Investigators are still going through evidence and clues that Alexis left behind, but they’ll never know what was going through his mind as he parked his rented Toyota Prius in a small parking deck across from Building 197 at 8:01 a.m.
Navy Yard employees were starting a new work week. Inside Building 197, a large rectangular structure with an open floor plan around an open atrium, workers greeted colleagues good morning, talked about the weekend, settled into desks, turned on computers, grabbed coffee, ate breakfast. It was John Weaver’s birthday.
For the couple of weeks he worked at the Navy Yard on a computer system revamp, Alexis was one of those employees, seemingly like everyone else. He went to work in the morning and left at the end of the day. On this day, he was markedly different.
A minute after he parked his car, he entered Building 197, carrying a black bag that drew no special attention. He wasted no time.
He headed directly to an elevator, bypassing the first floor cafeteria and the sunlit atrium of the recently refurbished office building. He got off the elevator on the fourth floor and headed directly to a bathroom, where he quickly pulled out the contents of his bag at 8:03 a.m.
Gun Assembly Shop
The Washington Navy Yard’s long, storied history dates back to 1799. It was the first U.S. Navy land outpost and served as a naval ship-building factory. During the War of 1812, when the Capitol and much of Washington was burned, the yard’s commander ordered the buildings to be burned to prevent being captured.
The yard’s mission changed from shipbuilding to designing and manufacturing weapons and ammunition. It was integral to Washington’s defense during the Civil War.
Building 197 was constructed in 1939 and called the Gun Assembly Shop. In the bathroom, Alexis assembled his gun. Minutes later, he walked out of the restroom with his Remington 870 tactical shotgun.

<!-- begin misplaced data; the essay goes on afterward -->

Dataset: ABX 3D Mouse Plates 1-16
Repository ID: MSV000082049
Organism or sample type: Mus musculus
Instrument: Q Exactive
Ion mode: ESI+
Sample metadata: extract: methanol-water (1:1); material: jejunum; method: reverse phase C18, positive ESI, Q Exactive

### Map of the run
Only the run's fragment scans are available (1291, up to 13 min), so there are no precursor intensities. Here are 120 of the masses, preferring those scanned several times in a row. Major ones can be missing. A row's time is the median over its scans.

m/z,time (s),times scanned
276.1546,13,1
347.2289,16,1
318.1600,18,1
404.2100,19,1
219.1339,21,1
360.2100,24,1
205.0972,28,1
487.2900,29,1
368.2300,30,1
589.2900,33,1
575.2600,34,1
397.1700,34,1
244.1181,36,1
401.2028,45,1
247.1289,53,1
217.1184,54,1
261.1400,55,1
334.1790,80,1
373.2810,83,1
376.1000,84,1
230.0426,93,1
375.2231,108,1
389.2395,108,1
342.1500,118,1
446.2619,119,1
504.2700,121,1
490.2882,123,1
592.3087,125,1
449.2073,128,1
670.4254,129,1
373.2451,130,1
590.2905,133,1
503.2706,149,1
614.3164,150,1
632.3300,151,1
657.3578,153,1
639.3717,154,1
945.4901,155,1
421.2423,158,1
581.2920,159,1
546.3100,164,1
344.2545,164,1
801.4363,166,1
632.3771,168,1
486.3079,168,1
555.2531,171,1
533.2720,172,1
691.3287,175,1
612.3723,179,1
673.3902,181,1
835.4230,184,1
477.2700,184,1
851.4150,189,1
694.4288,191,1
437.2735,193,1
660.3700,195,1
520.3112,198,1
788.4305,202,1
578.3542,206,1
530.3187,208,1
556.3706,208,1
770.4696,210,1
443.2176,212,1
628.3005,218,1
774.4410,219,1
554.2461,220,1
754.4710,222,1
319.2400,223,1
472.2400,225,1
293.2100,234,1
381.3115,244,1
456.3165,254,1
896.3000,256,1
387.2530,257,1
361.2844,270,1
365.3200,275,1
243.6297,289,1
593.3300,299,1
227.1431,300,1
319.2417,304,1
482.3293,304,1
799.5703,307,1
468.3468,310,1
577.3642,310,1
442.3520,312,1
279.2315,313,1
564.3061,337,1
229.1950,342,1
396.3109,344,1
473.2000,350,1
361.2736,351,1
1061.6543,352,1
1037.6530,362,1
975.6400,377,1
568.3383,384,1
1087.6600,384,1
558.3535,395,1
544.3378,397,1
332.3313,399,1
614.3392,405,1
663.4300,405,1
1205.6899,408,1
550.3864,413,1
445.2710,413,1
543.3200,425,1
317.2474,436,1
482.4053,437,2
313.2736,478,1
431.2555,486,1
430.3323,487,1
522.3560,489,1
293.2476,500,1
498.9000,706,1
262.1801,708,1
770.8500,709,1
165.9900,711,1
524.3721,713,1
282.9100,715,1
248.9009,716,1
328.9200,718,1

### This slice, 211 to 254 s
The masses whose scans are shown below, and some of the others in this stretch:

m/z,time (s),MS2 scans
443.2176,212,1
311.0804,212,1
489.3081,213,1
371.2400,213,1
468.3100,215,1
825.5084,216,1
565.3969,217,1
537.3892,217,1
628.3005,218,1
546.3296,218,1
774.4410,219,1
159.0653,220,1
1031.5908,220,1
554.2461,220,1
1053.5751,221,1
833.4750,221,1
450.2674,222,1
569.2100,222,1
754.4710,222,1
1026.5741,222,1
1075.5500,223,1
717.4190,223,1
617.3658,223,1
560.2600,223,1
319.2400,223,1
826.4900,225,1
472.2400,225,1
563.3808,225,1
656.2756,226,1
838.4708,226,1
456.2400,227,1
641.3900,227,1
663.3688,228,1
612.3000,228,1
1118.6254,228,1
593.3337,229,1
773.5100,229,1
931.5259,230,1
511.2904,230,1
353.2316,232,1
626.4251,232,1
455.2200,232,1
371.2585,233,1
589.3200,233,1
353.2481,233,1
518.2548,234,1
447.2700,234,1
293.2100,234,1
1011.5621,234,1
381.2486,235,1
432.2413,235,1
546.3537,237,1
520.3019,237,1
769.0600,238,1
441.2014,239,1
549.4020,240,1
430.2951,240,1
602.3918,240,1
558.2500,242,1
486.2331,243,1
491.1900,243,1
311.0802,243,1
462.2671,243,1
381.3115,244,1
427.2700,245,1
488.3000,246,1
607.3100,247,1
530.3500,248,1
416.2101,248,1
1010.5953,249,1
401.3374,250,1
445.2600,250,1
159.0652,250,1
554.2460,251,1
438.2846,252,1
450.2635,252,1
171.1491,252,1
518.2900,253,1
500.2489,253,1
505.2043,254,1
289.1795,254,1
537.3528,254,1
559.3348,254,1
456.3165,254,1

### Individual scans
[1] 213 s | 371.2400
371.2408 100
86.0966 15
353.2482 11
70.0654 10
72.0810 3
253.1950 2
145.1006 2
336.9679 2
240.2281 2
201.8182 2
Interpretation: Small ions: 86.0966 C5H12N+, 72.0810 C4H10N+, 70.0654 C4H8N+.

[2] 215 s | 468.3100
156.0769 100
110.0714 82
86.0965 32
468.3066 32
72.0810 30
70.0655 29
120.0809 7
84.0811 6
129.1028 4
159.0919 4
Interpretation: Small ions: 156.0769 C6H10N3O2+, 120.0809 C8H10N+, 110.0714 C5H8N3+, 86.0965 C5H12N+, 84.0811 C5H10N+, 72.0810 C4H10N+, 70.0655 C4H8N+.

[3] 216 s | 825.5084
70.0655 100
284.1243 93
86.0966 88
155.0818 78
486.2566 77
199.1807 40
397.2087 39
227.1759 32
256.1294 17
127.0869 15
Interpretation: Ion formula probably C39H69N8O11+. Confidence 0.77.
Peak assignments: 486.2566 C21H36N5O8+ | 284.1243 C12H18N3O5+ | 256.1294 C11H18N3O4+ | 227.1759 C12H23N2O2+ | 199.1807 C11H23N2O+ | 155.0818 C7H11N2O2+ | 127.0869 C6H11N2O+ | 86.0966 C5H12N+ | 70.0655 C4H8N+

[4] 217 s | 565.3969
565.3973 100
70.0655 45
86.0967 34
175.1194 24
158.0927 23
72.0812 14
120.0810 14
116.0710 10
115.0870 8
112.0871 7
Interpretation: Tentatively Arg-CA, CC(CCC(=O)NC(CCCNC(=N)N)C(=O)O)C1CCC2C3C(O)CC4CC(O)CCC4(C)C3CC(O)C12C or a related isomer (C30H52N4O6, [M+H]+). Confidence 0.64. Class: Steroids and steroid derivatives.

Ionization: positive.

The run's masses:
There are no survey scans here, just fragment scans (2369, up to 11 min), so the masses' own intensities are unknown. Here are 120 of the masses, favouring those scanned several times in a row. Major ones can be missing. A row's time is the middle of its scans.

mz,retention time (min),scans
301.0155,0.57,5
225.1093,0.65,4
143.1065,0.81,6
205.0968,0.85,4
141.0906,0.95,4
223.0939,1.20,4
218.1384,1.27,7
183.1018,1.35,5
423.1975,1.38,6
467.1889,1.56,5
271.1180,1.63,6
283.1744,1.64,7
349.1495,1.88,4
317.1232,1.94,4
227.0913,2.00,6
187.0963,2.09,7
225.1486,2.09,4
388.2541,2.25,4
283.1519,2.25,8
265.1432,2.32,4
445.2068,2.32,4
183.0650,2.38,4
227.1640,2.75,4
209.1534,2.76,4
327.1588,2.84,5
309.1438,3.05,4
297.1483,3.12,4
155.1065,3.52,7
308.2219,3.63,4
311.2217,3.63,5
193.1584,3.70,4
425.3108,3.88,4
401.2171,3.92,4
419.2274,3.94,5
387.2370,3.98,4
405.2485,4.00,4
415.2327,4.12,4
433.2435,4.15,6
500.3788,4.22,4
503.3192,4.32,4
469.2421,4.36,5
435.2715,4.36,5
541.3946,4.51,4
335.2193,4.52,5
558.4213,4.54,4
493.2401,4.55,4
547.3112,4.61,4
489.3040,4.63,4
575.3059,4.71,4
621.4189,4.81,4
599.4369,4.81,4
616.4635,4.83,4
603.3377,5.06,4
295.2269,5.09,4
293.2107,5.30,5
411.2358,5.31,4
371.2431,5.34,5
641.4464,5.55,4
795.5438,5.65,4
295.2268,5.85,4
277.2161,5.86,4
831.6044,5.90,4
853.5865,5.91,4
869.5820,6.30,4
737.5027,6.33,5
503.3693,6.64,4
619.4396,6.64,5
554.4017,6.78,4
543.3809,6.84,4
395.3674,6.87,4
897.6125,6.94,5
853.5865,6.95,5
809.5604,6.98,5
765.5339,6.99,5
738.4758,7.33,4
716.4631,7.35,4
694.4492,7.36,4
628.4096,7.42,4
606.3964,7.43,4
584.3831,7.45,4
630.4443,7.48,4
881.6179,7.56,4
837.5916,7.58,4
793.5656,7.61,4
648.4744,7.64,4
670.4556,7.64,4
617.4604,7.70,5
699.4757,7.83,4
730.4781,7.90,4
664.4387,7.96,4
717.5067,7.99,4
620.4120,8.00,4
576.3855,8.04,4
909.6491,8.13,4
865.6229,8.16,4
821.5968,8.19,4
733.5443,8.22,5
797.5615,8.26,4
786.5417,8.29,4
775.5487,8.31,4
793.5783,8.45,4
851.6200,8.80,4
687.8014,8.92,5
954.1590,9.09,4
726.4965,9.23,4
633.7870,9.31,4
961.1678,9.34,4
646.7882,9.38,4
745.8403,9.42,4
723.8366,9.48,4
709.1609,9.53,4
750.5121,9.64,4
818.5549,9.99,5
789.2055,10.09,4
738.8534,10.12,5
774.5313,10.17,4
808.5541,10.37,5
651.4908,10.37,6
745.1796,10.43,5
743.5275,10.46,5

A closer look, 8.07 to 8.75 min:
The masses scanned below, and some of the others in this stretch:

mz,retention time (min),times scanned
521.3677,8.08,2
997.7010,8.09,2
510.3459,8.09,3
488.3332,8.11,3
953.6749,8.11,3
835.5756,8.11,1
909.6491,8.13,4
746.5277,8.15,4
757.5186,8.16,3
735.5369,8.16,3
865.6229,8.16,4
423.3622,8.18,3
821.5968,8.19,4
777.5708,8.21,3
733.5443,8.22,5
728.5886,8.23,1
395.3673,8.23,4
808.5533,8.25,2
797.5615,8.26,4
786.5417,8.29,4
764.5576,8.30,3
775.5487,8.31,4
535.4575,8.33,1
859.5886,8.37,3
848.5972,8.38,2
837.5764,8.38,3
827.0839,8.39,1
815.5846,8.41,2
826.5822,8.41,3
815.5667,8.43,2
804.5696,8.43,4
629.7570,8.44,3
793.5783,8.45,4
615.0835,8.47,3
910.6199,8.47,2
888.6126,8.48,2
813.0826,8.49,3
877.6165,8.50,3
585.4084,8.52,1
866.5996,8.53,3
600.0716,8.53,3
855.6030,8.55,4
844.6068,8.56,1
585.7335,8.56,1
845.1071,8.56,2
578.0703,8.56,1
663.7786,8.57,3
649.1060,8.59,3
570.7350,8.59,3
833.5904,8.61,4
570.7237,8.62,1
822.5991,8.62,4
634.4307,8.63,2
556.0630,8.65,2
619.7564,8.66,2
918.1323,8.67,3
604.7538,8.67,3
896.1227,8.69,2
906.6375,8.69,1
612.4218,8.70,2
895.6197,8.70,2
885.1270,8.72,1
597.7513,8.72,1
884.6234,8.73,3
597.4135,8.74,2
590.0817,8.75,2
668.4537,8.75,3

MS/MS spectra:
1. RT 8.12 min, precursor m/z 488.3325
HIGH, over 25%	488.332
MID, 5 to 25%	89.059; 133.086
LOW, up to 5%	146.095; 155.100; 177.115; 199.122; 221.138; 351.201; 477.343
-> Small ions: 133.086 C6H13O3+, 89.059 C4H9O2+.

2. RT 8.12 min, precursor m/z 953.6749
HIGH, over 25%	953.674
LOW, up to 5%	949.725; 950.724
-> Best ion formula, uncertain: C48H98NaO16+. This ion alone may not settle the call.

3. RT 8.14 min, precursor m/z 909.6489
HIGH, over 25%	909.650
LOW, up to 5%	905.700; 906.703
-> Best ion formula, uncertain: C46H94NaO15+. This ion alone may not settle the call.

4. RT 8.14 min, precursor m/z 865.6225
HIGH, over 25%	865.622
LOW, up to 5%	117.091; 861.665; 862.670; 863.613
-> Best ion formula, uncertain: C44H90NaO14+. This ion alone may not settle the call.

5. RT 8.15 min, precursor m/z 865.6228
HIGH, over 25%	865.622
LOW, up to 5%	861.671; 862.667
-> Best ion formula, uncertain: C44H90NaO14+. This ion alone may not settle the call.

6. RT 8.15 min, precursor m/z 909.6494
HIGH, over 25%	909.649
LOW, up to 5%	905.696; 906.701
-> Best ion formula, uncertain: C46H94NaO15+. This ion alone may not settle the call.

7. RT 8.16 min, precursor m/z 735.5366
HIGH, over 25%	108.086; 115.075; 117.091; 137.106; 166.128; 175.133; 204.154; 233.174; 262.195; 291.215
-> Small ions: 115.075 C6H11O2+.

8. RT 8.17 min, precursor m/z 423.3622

Alexis had customized the gun. It had been sawed down on both ends, making it shorter and more maneuverable. He had etched “My ELF weapon” into the stock. More alarmingly, the phrase “Better off this way” was also carved into it.
He carried double-aught buckshot shells in the cargo pockets in his pants, each packed with about a dozen pellets and capable of causing tremendous damage.
Meanwhile, Denise Robinson, who works on the fourth floor of Building 197, was chatting with co-workers. The U.S. Navy Band, which is based at the yard, was playing outside on the courtyard.
Alexis fired his first shot.
It was 8:12 a.m. Weaver was at his desk, one cubicle away from the atrium. His co-worker chuckled when he said the commotion in the building sounded like someone “was skateboarding on the ceiling.” Then came a loud “bang.” He thought someone dropped a safe in the atrium.
After the second loud boom, Weaver knew he was under attack.
“We hear pop, pop sounds.” Robinson said. “We really didn’t know what was going on.”
Confused and curious, Robinson stood up to see above her cubicle walls. She saw her supervisor and the gunman. In her boss’ face, she saw fear. In Alexis’ she saw “a cold stare.”
Weaver saw that 50-year old Frank Kohler was hit. So was 73-year old John Roger Johnson.
Weaver stood up, too. He saw Alexis at the end of his row of cubicles. He pointed the gun at the row of cubicles diagonal from Weaver where a friend was sitting.